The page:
One of the more active players in the Phillies' dugout these days is an adrenaline-fueled Geoff Geary.
On the mound, however, he has been all cool, helping the team out of tough situations.
Geary has allowed just one of 17 inherited runners to score, which leads the majors. In the sixth inning of Thursday's loss to Washington, the righthander entered with the bases loaded and one out, but he got out of the inning without allowing a runner to score.
Don't think that he doesn't feel the stress.
"Lately the odds are against me, and getting out of it, you feel great," said Geary, who has a 2.45 ERA. "I'm so amped up after I'm done, I'm pacing back and forth in the dugout. It's a little more relaxing when there's no one on base."
Going in with little wiggle room requires a different mind-set.
"You don't have room for mistakes," Geary said last night. "I can't throw a pitch waist high and close my eyes and hope my outfielder runs into a wall and catches it. No, I have to throw pitches in certain locations and hope the umpire's going to call the pitches."
Manager Charlie Manuel said that his mental approach has helped Geary face the tough situations without melting.
"He comes in, and he's aggressive," Manuel said. "He can throw his breaking ball and fastball over the plate and get ahead of the hitter. He's getting good at that. It's determination. He's feeling good about himself."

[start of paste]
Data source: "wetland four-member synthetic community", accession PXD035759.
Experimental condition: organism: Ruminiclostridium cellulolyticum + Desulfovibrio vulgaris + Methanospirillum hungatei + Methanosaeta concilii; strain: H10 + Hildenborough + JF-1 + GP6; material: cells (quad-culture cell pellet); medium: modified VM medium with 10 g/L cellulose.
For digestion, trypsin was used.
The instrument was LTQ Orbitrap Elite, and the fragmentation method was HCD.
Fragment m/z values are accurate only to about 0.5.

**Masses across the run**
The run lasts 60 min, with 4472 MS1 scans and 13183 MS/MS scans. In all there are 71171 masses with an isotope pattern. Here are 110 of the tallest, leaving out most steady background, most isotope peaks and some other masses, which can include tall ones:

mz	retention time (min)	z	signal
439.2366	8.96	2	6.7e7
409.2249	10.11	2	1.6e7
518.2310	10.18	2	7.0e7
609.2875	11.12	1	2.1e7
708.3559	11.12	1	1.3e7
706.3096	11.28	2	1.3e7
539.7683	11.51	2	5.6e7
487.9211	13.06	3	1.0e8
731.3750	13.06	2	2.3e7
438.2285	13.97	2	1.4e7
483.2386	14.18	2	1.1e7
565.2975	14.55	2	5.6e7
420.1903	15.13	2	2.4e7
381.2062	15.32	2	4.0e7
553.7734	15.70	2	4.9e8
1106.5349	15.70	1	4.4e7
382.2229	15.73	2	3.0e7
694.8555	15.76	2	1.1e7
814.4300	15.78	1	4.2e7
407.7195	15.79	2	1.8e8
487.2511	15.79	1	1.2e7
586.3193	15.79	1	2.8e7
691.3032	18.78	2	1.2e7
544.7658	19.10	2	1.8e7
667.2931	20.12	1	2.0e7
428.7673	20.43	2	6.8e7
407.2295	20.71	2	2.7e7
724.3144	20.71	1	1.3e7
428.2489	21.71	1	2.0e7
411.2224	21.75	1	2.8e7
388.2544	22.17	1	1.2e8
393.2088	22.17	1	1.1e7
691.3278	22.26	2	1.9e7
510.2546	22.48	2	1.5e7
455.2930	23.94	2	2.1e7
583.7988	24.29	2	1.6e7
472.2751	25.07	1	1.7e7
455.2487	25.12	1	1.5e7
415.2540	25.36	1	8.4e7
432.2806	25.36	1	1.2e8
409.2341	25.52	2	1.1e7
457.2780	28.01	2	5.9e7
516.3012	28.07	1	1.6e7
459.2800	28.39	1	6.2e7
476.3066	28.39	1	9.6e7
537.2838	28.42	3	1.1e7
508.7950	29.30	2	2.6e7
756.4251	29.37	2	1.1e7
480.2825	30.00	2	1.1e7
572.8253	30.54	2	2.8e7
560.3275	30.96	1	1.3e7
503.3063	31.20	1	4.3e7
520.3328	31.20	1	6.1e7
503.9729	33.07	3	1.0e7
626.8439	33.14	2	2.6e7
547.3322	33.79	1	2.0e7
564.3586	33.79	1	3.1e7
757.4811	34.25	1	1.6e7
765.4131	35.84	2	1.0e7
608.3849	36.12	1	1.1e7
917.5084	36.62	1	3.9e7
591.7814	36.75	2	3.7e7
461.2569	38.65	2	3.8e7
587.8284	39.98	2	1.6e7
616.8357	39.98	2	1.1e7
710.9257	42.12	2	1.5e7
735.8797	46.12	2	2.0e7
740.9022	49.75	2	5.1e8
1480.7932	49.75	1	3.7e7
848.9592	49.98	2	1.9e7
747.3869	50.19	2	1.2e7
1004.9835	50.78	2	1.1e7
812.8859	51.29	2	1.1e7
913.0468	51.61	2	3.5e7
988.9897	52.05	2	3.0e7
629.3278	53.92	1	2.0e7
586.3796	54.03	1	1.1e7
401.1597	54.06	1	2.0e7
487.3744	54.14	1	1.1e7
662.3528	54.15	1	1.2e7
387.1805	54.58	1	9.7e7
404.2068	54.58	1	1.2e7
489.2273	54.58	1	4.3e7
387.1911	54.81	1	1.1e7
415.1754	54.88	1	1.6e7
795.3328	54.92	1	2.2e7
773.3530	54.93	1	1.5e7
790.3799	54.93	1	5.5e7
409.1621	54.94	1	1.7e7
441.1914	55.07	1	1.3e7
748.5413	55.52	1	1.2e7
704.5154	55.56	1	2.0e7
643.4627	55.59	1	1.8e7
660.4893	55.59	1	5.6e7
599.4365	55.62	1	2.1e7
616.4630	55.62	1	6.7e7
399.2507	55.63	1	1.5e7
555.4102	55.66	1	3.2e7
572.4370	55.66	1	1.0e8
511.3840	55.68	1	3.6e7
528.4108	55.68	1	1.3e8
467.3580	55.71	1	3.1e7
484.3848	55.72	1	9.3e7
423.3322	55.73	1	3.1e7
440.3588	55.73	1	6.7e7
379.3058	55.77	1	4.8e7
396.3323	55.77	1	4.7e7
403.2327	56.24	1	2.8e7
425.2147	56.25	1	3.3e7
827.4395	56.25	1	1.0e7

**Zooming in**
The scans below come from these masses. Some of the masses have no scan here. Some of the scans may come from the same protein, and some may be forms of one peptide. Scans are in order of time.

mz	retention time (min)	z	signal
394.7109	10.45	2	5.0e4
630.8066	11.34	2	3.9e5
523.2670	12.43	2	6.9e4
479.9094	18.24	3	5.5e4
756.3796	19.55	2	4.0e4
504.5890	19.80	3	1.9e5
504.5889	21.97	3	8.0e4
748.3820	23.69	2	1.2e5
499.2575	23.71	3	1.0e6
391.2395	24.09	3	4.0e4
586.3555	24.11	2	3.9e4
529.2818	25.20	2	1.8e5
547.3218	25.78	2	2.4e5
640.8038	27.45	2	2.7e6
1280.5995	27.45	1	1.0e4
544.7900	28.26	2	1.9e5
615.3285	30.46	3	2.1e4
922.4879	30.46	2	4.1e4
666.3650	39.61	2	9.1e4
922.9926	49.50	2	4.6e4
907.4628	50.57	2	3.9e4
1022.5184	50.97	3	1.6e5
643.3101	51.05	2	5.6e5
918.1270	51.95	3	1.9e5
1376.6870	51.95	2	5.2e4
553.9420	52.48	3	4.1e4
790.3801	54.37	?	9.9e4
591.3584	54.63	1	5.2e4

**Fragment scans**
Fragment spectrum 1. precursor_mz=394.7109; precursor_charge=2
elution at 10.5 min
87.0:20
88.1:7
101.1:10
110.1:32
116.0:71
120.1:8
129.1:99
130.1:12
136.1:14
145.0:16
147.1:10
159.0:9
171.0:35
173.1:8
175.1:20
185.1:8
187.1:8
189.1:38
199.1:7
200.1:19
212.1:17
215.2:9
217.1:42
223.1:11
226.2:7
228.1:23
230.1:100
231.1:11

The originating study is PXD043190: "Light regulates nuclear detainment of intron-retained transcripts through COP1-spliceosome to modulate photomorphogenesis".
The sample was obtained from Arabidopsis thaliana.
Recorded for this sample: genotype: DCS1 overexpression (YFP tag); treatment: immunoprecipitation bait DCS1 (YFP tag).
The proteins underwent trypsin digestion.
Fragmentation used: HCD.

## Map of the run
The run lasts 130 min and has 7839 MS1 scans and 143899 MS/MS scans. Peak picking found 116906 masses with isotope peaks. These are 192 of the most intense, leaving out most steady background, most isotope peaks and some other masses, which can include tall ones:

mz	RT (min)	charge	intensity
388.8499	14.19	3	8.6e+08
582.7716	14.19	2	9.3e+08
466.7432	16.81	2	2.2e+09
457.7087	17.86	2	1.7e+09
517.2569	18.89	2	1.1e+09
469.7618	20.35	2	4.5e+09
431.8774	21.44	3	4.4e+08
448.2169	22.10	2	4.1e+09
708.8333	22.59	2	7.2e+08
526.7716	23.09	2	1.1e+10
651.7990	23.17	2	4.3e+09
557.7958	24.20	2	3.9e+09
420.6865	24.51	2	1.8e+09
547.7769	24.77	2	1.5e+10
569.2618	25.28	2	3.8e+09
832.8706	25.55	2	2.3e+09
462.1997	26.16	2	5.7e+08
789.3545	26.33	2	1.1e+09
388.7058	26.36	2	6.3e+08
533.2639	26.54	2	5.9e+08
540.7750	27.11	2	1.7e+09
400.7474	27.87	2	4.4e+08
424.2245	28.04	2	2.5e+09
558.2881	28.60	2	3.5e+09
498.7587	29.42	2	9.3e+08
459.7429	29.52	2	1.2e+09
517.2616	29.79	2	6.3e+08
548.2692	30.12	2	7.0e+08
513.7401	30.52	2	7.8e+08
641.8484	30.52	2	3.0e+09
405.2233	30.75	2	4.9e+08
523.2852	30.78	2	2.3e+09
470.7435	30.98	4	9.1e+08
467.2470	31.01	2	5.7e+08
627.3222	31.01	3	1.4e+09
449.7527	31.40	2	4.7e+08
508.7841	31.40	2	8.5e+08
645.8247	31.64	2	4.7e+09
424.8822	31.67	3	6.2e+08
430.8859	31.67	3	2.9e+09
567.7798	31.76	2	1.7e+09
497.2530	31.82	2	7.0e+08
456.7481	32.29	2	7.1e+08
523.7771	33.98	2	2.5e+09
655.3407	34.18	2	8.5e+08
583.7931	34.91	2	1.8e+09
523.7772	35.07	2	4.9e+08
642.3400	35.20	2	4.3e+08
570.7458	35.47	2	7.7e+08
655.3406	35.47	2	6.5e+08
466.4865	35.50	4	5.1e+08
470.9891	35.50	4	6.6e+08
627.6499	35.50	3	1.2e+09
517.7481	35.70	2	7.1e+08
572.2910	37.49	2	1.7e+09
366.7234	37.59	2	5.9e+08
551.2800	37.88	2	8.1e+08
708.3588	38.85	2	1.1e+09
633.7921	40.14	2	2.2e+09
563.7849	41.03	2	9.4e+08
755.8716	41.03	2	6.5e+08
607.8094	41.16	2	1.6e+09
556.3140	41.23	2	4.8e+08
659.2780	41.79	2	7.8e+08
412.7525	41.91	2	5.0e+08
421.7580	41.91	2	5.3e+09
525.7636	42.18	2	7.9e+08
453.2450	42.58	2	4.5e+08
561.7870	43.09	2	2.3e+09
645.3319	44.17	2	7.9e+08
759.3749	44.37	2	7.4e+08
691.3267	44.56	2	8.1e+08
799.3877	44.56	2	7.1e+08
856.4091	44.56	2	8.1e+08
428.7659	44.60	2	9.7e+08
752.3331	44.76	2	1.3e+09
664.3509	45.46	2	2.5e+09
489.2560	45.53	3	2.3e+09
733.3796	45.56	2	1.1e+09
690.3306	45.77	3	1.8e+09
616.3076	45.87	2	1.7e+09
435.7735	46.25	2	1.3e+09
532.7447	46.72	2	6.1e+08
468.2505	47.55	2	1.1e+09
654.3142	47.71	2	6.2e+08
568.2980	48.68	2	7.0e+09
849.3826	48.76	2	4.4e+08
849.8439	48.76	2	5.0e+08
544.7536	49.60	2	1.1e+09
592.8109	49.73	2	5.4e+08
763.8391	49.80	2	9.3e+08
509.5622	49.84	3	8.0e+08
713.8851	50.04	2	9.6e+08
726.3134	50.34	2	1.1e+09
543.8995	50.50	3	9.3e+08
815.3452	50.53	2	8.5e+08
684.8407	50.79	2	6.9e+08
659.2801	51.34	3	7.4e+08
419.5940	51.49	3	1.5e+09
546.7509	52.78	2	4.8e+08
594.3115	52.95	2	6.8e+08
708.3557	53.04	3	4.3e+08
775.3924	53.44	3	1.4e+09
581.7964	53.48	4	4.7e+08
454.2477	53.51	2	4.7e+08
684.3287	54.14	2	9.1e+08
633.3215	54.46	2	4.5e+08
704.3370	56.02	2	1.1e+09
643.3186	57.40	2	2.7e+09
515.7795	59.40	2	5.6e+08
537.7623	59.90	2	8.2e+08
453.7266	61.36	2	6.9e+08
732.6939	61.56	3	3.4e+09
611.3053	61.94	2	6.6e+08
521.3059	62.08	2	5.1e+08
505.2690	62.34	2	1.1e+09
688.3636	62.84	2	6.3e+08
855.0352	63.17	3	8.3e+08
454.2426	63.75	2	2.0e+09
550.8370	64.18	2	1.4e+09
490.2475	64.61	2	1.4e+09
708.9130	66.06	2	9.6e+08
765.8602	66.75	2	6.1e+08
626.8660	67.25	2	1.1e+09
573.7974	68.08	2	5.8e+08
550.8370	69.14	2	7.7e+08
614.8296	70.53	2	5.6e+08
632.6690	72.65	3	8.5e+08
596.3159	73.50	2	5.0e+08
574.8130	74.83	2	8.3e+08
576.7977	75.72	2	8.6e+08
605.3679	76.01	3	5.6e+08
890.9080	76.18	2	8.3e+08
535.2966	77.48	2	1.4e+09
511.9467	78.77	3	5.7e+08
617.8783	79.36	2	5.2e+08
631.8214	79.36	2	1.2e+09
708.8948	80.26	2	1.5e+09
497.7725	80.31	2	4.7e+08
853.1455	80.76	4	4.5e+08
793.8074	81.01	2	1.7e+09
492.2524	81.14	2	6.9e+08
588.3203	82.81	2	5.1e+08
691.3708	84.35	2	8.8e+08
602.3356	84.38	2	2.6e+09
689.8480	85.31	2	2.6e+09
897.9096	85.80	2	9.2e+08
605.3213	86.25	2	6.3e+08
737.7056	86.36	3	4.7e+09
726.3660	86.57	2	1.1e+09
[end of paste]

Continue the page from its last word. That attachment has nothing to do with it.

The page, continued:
The 30-year-old Geary recalled advice that former Phillie Turk Wendell once gave him about relaxing and soaking in the atmosphere.
"There's a lot of things that could go on in your head," Geary said. "It's see the glove, hit the glove. I try my best to not even worry about the runners on the base. I'm going with what's going right."
Success vs. Willis. Despite Dontrelle Willis' success against lefthanded batters, Manuel said he had no intention of sitting Ryan Howard today.
Howard is 3 for 8 (.375) against the Marlins lefthander, including a home run.
"That sticks out," Manuel said.-Shannon Ryan